News and Events

Beating the Odds

Article Originally published in the April 2006 issue of CLASnotes.

Liz Mikell’s family was afraid she would never finish high school, but this spring she graduates from UF with highest honors.Liz Mikell’s family was afraid she
would never finish high school, but this
spring she graduates from UF with
highest honors.
Liz Mikell does not remember the first day of summer vacation following her sophomore year of high school, when she and a friend decided to drive to the lake and get an early start on their suntans. She has no memory of giggling with her friend as they turned into the neighborhood of the Gainesville, Georgia lake house where they planned to spend the day, nor can she recall the moment a Dodge Ram T-boned the passenger side of the small Nissan in which she was riding.

She may not have any memories of the event that forever changed her life, but Liz has spent the past six years recovering from its effects. There was a time when her parents thought she would never return to high school, but this spring she graduates from the University of Florida with highest honors.

Despite wearing her seatbelt, Liz received an intense blow to her head during the accident, causing a severe brain injury. When she finally began to awake from a two-week coma, the entire right side of her body was paralyzed. She had to relearn how to hold up her head, walk, talk, swallow, use the toilet and write. “I was reverted to infancy,” says the 22-year-old.

Liz immersed herself in therapy, spending eight weeks in a rehab hospital. Amazingly, she was able to walk out of the facility and return to high school in the fall only a month behind and, for the first time, became an “A” student. “I think I came to the realization that I better work hard and get things done,” she says. This May, Liz graduates from UF with a bachelor’s in communication sciences and disorders having only earned one B+ her entire four years of college. She has been admitted into the university’s MA program in speech language pathology and plans to work with patients with brain injuries.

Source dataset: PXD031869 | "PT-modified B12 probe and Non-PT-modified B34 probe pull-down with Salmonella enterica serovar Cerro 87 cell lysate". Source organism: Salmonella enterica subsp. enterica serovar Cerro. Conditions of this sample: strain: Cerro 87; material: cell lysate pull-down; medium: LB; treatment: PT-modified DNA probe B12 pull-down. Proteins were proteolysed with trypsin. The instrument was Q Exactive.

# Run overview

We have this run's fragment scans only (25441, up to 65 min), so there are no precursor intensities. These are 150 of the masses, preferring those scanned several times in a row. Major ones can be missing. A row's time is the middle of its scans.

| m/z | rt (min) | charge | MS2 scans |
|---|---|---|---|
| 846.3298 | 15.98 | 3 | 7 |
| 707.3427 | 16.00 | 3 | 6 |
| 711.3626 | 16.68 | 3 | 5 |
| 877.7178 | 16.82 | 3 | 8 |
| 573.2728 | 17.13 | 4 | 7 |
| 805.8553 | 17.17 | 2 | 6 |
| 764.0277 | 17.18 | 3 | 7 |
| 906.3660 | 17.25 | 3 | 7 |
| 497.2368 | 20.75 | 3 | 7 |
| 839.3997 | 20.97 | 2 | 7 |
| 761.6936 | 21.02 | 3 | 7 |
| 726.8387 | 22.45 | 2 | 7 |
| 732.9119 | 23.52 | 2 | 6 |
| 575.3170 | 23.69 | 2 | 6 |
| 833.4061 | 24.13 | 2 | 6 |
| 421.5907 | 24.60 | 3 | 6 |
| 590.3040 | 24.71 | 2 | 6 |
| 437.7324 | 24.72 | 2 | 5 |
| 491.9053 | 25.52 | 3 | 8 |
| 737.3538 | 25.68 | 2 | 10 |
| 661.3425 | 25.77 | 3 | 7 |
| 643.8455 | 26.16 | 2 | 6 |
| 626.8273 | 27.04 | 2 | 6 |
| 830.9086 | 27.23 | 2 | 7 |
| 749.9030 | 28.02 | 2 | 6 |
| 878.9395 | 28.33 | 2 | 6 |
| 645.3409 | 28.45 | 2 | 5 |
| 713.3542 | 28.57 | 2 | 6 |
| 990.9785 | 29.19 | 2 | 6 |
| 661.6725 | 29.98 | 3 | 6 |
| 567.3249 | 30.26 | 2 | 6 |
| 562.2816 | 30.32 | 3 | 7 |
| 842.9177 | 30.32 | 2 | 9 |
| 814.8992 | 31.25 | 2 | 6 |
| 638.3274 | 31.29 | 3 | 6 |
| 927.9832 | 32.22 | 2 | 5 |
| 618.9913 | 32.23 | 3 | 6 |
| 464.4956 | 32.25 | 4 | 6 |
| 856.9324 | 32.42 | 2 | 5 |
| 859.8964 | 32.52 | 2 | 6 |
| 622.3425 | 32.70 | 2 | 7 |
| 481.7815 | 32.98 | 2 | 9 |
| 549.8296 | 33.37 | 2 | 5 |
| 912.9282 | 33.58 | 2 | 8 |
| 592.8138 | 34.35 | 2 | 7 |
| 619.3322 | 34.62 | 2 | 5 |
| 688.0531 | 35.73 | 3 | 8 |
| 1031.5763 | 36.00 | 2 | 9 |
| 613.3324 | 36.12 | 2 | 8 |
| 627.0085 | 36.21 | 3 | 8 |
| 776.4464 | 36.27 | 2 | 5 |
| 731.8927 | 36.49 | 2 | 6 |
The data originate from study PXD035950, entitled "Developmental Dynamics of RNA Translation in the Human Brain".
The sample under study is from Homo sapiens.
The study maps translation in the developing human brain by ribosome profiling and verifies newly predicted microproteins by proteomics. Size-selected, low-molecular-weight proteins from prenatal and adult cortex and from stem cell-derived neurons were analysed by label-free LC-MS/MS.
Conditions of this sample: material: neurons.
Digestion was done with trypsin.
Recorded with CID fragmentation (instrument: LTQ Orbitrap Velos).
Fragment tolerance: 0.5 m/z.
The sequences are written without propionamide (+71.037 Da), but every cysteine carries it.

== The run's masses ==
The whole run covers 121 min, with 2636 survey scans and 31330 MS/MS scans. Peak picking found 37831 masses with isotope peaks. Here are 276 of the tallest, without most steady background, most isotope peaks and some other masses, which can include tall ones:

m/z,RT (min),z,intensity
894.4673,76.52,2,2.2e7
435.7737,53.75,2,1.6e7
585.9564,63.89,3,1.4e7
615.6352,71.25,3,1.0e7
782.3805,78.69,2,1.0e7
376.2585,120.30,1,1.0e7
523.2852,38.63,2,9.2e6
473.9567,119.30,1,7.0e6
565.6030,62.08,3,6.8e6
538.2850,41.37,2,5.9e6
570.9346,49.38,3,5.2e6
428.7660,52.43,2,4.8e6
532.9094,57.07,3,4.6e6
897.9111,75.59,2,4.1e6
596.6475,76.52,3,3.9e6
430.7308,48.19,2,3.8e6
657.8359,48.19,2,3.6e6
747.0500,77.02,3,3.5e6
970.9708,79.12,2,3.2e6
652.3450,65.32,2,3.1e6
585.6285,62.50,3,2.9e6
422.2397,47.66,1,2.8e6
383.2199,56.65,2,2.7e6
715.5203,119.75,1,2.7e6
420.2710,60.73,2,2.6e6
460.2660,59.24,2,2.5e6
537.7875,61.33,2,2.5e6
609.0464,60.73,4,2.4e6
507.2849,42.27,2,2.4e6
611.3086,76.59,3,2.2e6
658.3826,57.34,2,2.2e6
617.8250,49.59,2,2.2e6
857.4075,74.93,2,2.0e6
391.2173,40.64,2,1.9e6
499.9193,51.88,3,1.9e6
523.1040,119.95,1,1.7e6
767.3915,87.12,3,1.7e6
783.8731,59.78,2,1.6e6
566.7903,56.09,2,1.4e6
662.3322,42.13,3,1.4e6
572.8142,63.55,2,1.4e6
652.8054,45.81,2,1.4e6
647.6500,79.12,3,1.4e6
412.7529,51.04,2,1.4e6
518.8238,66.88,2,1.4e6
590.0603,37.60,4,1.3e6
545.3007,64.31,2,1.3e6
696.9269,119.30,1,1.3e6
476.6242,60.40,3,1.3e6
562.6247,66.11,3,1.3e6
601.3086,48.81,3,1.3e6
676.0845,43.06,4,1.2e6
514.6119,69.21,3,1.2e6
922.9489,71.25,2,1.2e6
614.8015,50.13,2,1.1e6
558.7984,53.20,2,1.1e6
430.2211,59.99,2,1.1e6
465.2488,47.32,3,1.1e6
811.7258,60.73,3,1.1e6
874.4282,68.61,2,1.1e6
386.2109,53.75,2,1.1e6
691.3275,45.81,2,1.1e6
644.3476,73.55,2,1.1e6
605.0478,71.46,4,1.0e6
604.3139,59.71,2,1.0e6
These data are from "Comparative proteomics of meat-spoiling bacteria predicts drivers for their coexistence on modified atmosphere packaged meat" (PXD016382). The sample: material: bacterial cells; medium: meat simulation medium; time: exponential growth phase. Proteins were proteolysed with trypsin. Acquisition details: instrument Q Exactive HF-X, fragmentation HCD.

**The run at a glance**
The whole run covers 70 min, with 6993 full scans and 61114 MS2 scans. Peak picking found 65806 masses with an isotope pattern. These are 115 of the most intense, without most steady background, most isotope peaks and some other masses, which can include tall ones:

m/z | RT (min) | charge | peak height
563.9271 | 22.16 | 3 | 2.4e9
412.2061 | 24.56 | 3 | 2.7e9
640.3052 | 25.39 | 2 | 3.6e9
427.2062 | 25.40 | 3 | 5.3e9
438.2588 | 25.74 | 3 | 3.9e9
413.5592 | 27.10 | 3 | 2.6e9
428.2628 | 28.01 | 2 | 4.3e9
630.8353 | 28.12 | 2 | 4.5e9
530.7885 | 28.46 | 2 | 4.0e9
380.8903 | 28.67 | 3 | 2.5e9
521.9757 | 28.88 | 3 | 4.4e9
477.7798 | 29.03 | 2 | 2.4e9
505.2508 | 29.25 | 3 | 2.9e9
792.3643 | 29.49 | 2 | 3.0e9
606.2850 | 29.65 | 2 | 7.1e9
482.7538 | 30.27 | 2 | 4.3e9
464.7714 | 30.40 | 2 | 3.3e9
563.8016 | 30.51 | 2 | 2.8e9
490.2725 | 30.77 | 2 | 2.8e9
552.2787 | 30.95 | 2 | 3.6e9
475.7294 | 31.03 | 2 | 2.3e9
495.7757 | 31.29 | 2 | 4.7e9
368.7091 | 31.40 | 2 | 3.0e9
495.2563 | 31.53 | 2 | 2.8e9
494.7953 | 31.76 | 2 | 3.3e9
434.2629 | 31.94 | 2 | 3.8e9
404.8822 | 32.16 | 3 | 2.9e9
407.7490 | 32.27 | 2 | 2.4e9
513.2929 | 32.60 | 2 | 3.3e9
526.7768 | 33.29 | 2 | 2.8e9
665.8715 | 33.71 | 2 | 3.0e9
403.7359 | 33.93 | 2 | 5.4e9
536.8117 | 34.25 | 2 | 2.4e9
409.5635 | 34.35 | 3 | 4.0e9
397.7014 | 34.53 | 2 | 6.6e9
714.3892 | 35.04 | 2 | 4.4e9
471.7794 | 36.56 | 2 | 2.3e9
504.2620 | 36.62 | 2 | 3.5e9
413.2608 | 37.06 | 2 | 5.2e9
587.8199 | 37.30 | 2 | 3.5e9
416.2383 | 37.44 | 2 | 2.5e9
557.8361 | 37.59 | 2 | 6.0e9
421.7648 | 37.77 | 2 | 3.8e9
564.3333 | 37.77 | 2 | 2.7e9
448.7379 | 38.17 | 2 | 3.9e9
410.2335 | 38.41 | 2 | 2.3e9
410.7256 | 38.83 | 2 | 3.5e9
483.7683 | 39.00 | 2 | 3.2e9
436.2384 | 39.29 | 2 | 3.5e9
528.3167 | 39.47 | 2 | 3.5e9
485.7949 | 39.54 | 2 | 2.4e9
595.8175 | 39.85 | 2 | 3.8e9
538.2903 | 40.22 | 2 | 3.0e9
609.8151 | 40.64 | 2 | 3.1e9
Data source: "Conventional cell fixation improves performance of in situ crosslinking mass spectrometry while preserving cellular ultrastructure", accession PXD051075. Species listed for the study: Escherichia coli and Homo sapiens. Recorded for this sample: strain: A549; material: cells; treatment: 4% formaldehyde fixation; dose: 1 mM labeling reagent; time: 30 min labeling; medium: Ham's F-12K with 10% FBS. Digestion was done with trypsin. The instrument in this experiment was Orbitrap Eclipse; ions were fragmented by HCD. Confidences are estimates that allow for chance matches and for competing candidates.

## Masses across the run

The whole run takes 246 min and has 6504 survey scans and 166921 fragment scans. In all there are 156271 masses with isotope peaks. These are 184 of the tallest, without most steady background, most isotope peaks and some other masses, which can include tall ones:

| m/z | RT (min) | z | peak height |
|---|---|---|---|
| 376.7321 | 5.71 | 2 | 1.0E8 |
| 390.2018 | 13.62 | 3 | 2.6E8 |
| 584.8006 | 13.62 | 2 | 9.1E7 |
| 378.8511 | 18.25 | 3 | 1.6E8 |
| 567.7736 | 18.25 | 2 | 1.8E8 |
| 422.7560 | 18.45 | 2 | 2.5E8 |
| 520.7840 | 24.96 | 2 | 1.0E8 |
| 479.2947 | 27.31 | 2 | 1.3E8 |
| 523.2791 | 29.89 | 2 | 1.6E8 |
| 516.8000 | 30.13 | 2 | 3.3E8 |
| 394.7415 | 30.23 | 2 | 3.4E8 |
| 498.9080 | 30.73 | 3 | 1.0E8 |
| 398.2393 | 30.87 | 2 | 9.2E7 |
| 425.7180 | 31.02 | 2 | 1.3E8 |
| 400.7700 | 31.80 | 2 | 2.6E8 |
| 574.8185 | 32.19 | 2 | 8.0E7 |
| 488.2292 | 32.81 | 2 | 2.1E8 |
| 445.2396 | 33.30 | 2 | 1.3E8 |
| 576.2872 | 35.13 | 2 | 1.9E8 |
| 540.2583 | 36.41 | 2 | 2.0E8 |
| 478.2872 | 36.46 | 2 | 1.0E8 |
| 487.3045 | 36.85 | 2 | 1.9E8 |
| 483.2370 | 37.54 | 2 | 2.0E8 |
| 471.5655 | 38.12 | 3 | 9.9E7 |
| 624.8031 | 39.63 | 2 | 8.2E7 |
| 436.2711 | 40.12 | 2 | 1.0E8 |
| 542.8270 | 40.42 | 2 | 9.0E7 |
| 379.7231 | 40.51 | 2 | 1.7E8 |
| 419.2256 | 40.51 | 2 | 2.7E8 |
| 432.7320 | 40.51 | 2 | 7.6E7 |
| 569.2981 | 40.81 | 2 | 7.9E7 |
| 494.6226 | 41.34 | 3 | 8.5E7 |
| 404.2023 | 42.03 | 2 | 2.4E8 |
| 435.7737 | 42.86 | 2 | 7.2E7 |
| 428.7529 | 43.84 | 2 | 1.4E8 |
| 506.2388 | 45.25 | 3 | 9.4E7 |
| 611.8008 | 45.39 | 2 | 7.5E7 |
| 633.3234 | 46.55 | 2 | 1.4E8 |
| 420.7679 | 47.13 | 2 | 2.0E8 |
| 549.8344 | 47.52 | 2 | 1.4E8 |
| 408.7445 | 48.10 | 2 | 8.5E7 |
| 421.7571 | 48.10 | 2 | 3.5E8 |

“I have experienced the power of speech therapy and what it can do, so I really empathize with the people I am going to serve,” she says. Liz has accepted a graduate assistantship through her department, as well as a position as a speech language assistant at Tacachale in Gainesville, the oldest and largest community for the developmentally disabled in Florida.

As an undergraduate, Liz has worked as a research assistant in the lab of Lori Altmann, an assistant professor of communication sciences and disorders. She is a member of InterVarsity Christian Fellowship, where she met her boyfriend of nearly four years, Eric McKinney, a 2002 UF political science alumnus. She is also a member of Signing Gators, the National Society of Collegiate Scholars and Golden Key International Honour Society.

“Liz is so special, she has worked so hard,” says her mother, Beth Splichal. “The hope of every parent of a child with a severe brain injury is for them to have independence, but every story doesn’t turn out this way. It’s just remarkable. She’s my miracle child. I am so proud of her.”

Liz believes she was spared for a reason, and plans to spend the rest of her life serving others. “After all that happened, it took me years to get to where I’m at now,” she says. “It is just such a blessing I am even walking and able to go to college.”



Buffy Lockette


Jane Dominguez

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